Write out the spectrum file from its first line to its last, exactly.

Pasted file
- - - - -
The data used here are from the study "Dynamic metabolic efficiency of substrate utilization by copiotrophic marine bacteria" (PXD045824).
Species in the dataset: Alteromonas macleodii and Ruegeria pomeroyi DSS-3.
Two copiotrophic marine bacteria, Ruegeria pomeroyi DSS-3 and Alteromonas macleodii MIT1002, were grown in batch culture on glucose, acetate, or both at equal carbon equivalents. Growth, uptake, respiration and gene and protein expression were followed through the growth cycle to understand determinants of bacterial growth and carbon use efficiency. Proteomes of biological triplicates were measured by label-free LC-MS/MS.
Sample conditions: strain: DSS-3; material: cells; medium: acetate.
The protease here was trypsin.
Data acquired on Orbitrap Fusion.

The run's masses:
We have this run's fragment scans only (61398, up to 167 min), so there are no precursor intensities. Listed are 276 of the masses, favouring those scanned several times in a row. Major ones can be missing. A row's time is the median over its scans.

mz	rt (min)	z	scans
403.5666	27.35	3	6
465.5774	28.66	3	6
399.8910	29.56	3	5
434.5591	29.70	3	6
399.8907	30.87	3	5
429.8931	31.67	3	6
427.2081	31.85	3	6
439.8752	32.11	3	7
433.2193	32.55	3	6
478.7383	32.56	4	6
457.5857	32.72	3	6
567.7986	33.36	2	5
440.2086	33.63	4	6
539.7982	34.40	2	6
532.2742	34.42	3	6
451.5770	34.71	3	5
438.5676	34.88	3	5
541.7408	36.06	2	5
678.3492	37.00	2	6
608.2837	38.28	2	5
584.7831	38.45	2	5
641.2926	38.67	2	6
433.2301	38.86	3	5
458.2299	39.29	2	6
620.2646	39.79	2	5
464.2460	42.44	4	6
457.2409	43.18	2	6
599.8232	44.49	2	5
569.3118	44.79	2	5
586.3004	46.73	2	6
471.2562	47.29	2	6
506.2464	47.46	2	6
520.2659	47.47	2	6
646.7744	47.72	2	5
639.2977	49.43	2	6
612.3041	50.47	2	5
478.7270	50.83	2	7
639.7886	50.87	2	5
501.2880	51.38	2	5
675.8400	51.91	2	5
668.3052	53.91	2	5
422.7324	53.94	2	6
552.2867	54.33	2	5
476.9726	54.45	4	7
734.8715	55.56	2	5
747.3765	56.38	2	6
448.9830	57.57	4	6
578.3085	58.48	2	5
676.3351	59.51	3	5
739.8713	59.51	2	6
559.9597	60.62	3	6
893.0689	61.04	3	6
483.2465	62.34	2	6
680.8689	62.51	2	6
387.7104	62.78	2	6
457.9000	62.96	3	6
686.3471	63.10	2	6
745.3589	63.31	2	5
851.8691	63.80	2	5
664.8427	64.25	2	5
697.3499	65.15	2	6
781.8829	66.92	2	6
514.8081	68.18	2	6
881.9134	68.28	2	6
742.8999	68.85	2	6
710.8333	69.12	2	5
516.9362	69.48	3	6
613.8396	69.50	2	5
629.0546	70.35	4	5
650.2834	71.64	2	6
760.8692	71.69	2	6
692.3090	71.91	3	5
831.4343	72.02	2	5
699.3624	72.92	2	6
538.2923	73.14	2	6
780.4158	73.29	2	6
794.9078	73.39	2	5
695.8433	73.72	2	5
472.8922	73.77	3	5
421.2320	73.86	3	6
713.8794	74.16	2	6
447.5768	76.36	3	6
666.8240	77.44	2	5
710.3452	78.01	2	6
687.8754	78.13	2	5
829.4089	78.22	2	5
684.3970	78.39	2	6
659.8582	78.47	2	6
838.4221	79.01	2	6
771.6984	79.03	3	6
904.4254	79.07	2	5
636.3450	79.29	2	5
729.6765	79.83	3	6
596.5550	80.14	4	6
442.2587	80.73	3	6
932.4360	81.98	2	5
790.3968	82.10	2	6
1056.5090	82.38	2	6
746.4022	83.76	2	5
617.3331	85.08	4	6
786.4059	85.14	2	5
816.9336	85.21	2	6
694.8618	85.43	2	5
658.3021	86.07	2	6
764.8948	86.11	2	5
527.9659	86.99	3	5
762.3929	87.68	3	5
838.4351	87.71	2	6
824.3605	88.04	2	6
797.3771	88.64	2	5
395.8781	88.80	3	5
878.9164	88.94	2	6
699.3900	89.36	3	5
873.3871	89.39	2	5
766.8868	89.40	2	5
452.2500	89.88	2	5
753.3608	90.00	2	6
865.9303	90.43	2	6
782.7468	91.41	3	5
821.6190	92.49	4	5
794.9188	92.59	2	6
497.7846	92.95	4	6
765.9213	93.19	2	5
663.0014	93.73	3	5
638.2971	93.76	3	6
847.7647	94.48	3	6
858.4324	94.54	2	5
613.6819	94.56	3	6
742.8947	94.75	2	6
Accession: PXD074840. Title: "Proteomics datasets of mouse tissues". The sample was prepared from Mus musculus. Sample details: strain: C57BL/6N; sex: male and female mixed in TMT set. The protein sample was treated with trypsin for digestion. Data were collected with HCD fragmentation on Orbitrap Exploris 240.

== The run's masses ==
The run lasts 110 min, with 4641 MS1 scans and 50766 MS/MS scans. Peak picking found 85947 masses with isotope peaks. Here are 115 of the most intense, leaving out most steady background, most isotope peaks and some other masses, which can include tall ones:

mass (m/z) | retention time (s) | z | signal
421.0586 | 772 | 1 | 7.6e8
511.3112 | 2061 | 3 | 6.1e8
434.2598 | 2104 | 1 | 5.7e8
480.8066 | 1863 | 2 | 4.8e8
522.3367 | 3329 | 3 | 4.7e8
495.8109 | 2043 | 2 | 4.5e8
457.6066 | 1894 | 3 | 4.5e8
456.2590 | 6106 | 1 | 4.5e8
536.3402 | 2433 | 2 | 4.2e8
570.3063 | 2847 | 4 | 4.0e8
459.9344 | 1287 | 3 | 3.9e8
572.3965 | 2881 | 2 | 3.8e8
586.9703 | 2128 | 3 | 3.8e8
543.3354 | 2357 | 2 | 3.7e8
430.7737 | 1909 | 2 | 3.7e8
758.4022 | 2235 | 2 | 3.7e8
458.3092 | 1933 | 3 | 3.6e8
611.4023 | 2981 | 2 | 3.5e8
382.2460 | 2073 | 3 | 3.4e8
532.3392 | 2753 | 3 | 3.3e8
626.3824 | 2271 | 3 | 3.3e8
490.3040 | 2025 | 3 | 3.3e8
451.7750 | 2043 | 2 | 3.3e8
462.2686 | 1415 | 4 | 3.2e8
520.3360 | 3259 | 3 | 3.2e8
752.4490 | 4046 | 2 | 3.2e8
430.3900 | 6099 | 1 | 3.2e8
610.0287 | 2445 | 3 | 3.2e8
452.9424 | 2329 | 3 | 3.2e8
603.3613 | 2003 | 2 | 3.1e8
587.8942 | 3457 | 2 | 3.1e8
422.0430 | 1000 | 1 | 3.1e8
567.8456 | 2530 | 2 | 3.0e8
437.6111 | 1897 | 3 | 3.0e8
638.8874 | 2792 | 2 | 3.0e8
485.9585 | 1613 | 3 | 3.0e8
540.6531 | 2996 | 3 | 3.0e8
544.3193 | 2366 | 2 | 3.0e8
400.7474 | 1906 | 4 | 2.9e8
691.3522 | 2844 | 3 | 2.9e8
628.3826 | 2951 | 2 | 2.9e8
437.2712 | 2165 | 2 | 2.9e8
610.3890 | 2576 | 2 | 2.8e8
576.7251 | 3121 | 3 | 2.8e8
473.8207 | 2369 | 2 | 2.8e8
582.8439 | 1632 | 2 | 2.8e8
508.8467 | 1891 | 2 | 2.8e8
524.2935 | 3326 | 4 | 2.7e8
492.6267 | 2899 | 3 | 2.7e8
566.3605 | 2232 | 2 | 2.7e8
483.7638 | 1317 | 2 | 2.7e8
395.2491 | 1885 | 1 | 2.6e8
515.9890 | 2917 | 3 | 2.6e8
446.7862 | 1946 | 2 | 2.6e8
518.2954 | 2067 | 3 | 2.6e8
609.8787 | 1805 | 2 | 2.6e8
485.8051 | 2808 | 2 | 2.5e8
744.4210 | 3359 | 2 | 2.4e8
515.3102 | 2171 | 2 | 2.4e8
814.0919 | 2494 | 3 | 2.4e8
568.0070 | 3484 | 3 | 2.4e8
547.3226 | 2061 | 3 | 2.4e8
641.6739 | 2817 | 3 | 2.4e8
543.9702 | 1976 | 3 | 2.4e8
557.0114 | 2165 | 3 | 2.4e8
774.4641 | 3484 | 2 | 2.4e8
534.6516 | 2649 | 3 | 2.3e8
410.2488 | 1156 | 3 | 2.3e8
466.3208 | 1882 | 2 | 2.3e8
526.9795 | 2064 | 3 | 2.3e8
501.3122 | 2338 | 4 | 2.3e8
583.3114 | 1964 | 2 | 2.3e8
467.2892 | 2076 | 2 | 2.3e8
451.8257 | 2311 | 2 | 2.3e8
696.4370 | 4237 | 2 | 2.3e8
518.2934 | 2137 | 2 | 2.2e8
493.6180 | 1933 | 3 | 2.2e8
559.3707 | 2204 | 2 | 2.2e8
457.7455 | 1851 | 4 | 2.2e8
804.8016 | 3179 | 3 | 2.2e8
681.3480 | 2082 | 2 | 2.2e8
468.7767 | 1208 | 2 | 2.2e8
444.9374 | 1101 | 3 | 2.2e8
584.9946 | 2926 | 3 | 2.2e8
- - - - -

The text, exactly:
The data used here are from the study "Dynamic metabolic efficiency of substrate utilization by copiotrophic marine bacteria" (PXD045824).
Species in the dataset: Alteromonas macleodii and Ruegeria pomeroyi DSS-3.
Two copiotrophic marine bacteria, Ruegeria pomeroyi DSS-3 and Alteromonas macleodii MIT1002, were grown in batch culture on glucose, acetate, or both at equal carbon equivalents. Growth, uptake, respiration and gene and protein expression were followed through the growth cycle to understand determinants of bacterial growth and carbon use efficiency. Proteomes of biological triplicates were measured by label-free LC-MS/MS.
Sample conditions: strain: DSS-3; material: cells; medium: acetate.
The protease here was trypsin.
Data acquired on Orbitrap Fusion.

The run's masses:
We have this run's fragment scans only (61398, up to 167 min), so there are no precursor intensities. Listed are 276 of the masses, favouring those scanned several times in a row. Major ones can be missing. A row's time is the median over its scans.

mz	rt (min)	z	scans
403.5666	27.35	3	6
465.5774	28.66	3	6
399.8910	29.56	3	5
434.5591	29.70	3	6
399.8907	30.87	3	5
429.8931	31.67	3	6
427.2081	31.85	3	6
439.8752	32.11	3	7
433.2193	32.55	3	6
478.7383	32.56	4	6
457.5857	32.72	3	6
567.7986	33.36	2	5
440.2086	33.63	4	6
539.7982	34.40	2	6
532.2742	34.42	3	6
451.5770	34.71	3	5
438.5676	34.88	3	5
541.7408	36.06	2	5
678.3492	37.00	2	6
608.2837	38.28	2	5
584.7831	38.45	2	5
641.2926	38.67	2	6
433.2301	38.86	3	5
458.2299	39.29	2	6
620.2646	39.79	2	5
464.2460	42.44	4	6
457.2409	43.18	2	6
599.8232	44.49	2	5
569.3118	44.79	2	5
586.3004	46.73	2	6
471.2562	47.29	2	6
506.2464	47.46	2	6
520.2659	47.47	2	6
646.7744	47.72	2	5
639.2977	49.43	2	6
612.3041	50.47	2	5
478.7270	50.83	2	7
639.7886	50.87	2	5
501.2880	51.38	2	5
675.8400	51.91	2	5
668.3052	53.91	2	5
422.7324	53.94	2	6
552.2867	54.33	2	5
476.9726	54.45	4	7
734.8715	55.56	2	5
747.3765	56.38	2	6
448.9830	57.57	4	6
578.3085	58.48	2	5
676.3351	59.51	3	5
739.8713	59.51	2	6
559.9597	60.62	3	6
893.0689	61.04	3	6
483.2465	62.34	2	6
680.8689	62.51	2	6
387.7104	62.78	2	6
457.9000	62.96	3	6
686.3471	63.10	2	6
745.3589	63.31	2	5
851.8691	63.80	2	5
664.8427	64.25	2	5
697.3499	65.15	2	6
781.8829	66.92	2	6
514.8081	68.18	2	6
881.9134	68.28	2	6
742.8999	68.85	2	6
710.8333	69.12	2	5
516.9362	69.48	3	6
613.8396	69.50	2	5
629.0546	70.35	4	5
650.2834	71.64	2	6
760.8692	71.69	2	6
692.3090	71.91	3	5
831.4343	72.02	2	5
699.3624	72.92	2	6
538.2923	73.14	2	6
780.4158	73.29	2	6
794.9078	73.39	2	5
695.8433	73.72	2	5
472.8922	73.77	3	5
421.2320	73.86	3	6
713.8794	74.16	2	6
447.5768	76.36	3	6
666.8240	77.44	2	5
710.3452	78.01	2	6
687.8754	78.13	2	5
829.4089	78.22	2	5
684.3970	78.39	2	6
659.8582	78.47	2	6
838.4221	79.01	2	6
771.6984	79.03	3	6
904.4254	79.07	2	5
636.3450	79.29	2	5
729.6765	79.83	3	6
596.5550	80.14	4	6
442.2587	80.73	3	6
932.4360	81.98	2	5
790.3968	82.10	2	6
1056.5090	82.38	2	6
746.4022	83.76	2	5
617.3331	85.08	4	6
786.4059	85.14	2	5
816.9336	85.21	2	6
694.8618	85.43	2	5
658.3021	86.07	2	6
764.8948	86.11	2	5
527.9659	86.99	3	5
762.3929	87.68	3	5
838.4351	87.71	2	6
824.3605	88.04	2	6
797.3771	88.64	2	5
395.8781	88.80	3	5
878.9164	88.94	2	6
699.3900	89.36	3	5
873.3871	89.39	2	5
766.8868	89.40	2	5
452.2500	89.88	2	5
753.3608	90.00	2	6
865.9303	90.43	2	6
782.7468	91.41	3	5
821.6190	92.49	4	5
794.9188	92.59	2	6
497.7846	92.95	4	6
765.9213	93.19	2	5
663.0014	93.73	3	5
638.2971	93.76	3	6
847.7647	94.48	3	6
858.4324	94.54	2	5
613.6819	94.56	3	6
742.8947	94.75	2	6
Accession: PXD074840. Title: "Proteomics datasets of mouse tissues". The sample was prepared from Mus musculus. Sample details: strain: C57BL/6N; sex: male and female mixed in TMT set. The protein sample was treated with trypsin for digestion. Data were collected with HCD fragmentation on Orbitrap Exploris 240.

== The run's masses ==
The run lasts 110 min, with 4641 MS1 scans and 50766 MS/MS scans. Peak picking found 85947 masses with isotope peaks. Here are 115 of the most intense, leaving out most steady background, most isotope peaks and some other masses, which can include tall ones:

mass (m/z) | retention time (s) | z | signal
421.0586 | 772 | 1 | 7.6e8
511.3112 | 2061 | 3 | 6.1e8
434.2598 | 2104 | 1 | 5.7e8
480.8066 | 1863 | 2 | 4.8e8
522.3367 | 3329 | 3 | 4.7e8
495.8109 | 2043 | 2 | 4.5e8
457.6066 | 1894 | 3 | 4.5e8
456.2590 | 6106 | 1 | 4.5e8
536.3402 | 2433 | 2 | 4.2e8
570.3063 | 2847 | 4 | 4.0e8
459.9344 | 1287 | 3 | 3.9e8
572.3965 | 2881 | 2 | 3.8e8
586.9703 | 2128 | 3 | 3.8e8
543.3354 | 2357 | 2 | 3.7e8
430.7737 | 1909 | 2 | 3.7e8
758.4022 | 2235 | 2 | 3.7e8
458.3092 | 1933 | 3 | 3.6e8
611.4023 | 2981 | 2 | 3.5e8
382.2460 | 2073 | 3 | 3.4e8
532.3392 | 2753 | 3 | 3.3e8
626.3824 | 2271 | 3 | 3.3e8
490.3040 | 2025 | 3 | 3.3e8
451.7750 | 2043 | 2 | 3.3e8
462.2686 | 1415 | 4 | 3.2e8
520.3360 | 3259 | 3 | 3.2e8
752.4490 | 4046 | 2 | 3.2e8
430.3900 | 6099 | 1 | 3.2e8
610.0287 | 2445 | 3 | 3.2e8
452.9424 | 2329 | 3 | 3.2e8
603.3613 | 2003 | 2 | 3.1e8
587.8942 | 3457 | 2 | 3.1e8
422.0430 | 1000 | 1 | 3.1e8
567.8456 | 2530 | 2 | 3.0e8
437.6111 | 1897 | 3 | 3.0e8
638.8874 | 2792 | 2 | 3.0e8
485.9585 | 1613 | 3 | 3.0e8
540.6531 | 2996 | 3 | 3.0e8
544.3193 | 2366 | 2 | 3.0e8
400.7474 | 1906 | 4 | 2.9e8
691.3522 | 2844 | 3 | 2.9e8
628.3826 | 2951 | 2 | 2.9e8
437.2712 | 2165 | 2 | 2.9e8
610.3890 | 2576 | 2 | 2.8e8
576.7251 | 3121 | 3 | 2.8e8
473.8207 | 2369 | 2 | 2.8e8
582.8439 | 1632 | 2 | 2.8e8
508.8467 | 1891 | 2 | 2.8e8
524.2935 | 3326 | 4 | 2.7e8
492.6267 | 2899 | 3 | 2.7e8
566.3605 | 2232 | 2 | 2.7e8
483.7638 | 1317 | 2 | 2.7e8
395.2491 | 1885 | 1 | 2.6e8
515.9890 | 2917 | 3 | 2.6e8
446.7862 | 1946 | 2 | 2.6e8
518.2954 | 2067 | 3 | 2.6e8
609.8787 | 1805 | 2 | 2.6e8
485.8051 | 2808 | 2 | 2.5e8
744.4210 | 3359 | 2 | 2.4e8
515.3102 | 2171 | 2 | 2.4e8
814.0919 | 2494 | 3 | 2.4e8
568.0070 | 3484 | 3 | 2.4e8
547.3226 | 2061 | 3 | 2.4e8
641.6739 | 2817 | 3 | 2.4e8
543.9702 | 1976 | 3 | 2.4e8
557.0114 | 2165 | 3 | 2.4e8
774.4641 | 3484 | 2 | 2.4e8
534.6516 | 2649 | 3 | 2.3e8
410.2488 | 1156 | 3 | 2.3e8
466.3208 | 1882 | 2 | 2.3e8
526.9795 | 2064 | 3 | 2.3e8
501.3122 | 2338 | 4 | 2.3e8
583.3114 | 1964 | 2 | 2.3e8
467.2892 | 2076 | 2 | 2.3e8
451.8257 | 2311 | 2 | 2.3e8
696.4370 | 4237 | 2 | 2.3e8
518.2934 | 2137 | 2 | 2.2e8
493.6180 | 1933 | 3 | 2.2e8
559.3707 | 2204 | 2 | 2.2e8
457.7455 | 1851 | 4 | 2.2e8
804.8016 | 3179 | 3 | 2.2e8
681.3480 | 2082 | 2 | 2.2e8
468.7767 | 1208 | 2 | 2.2e8
444.9374 | 1101 | 3 | 2.2e8
584.9946 | 2926 | 3 | 2.2e8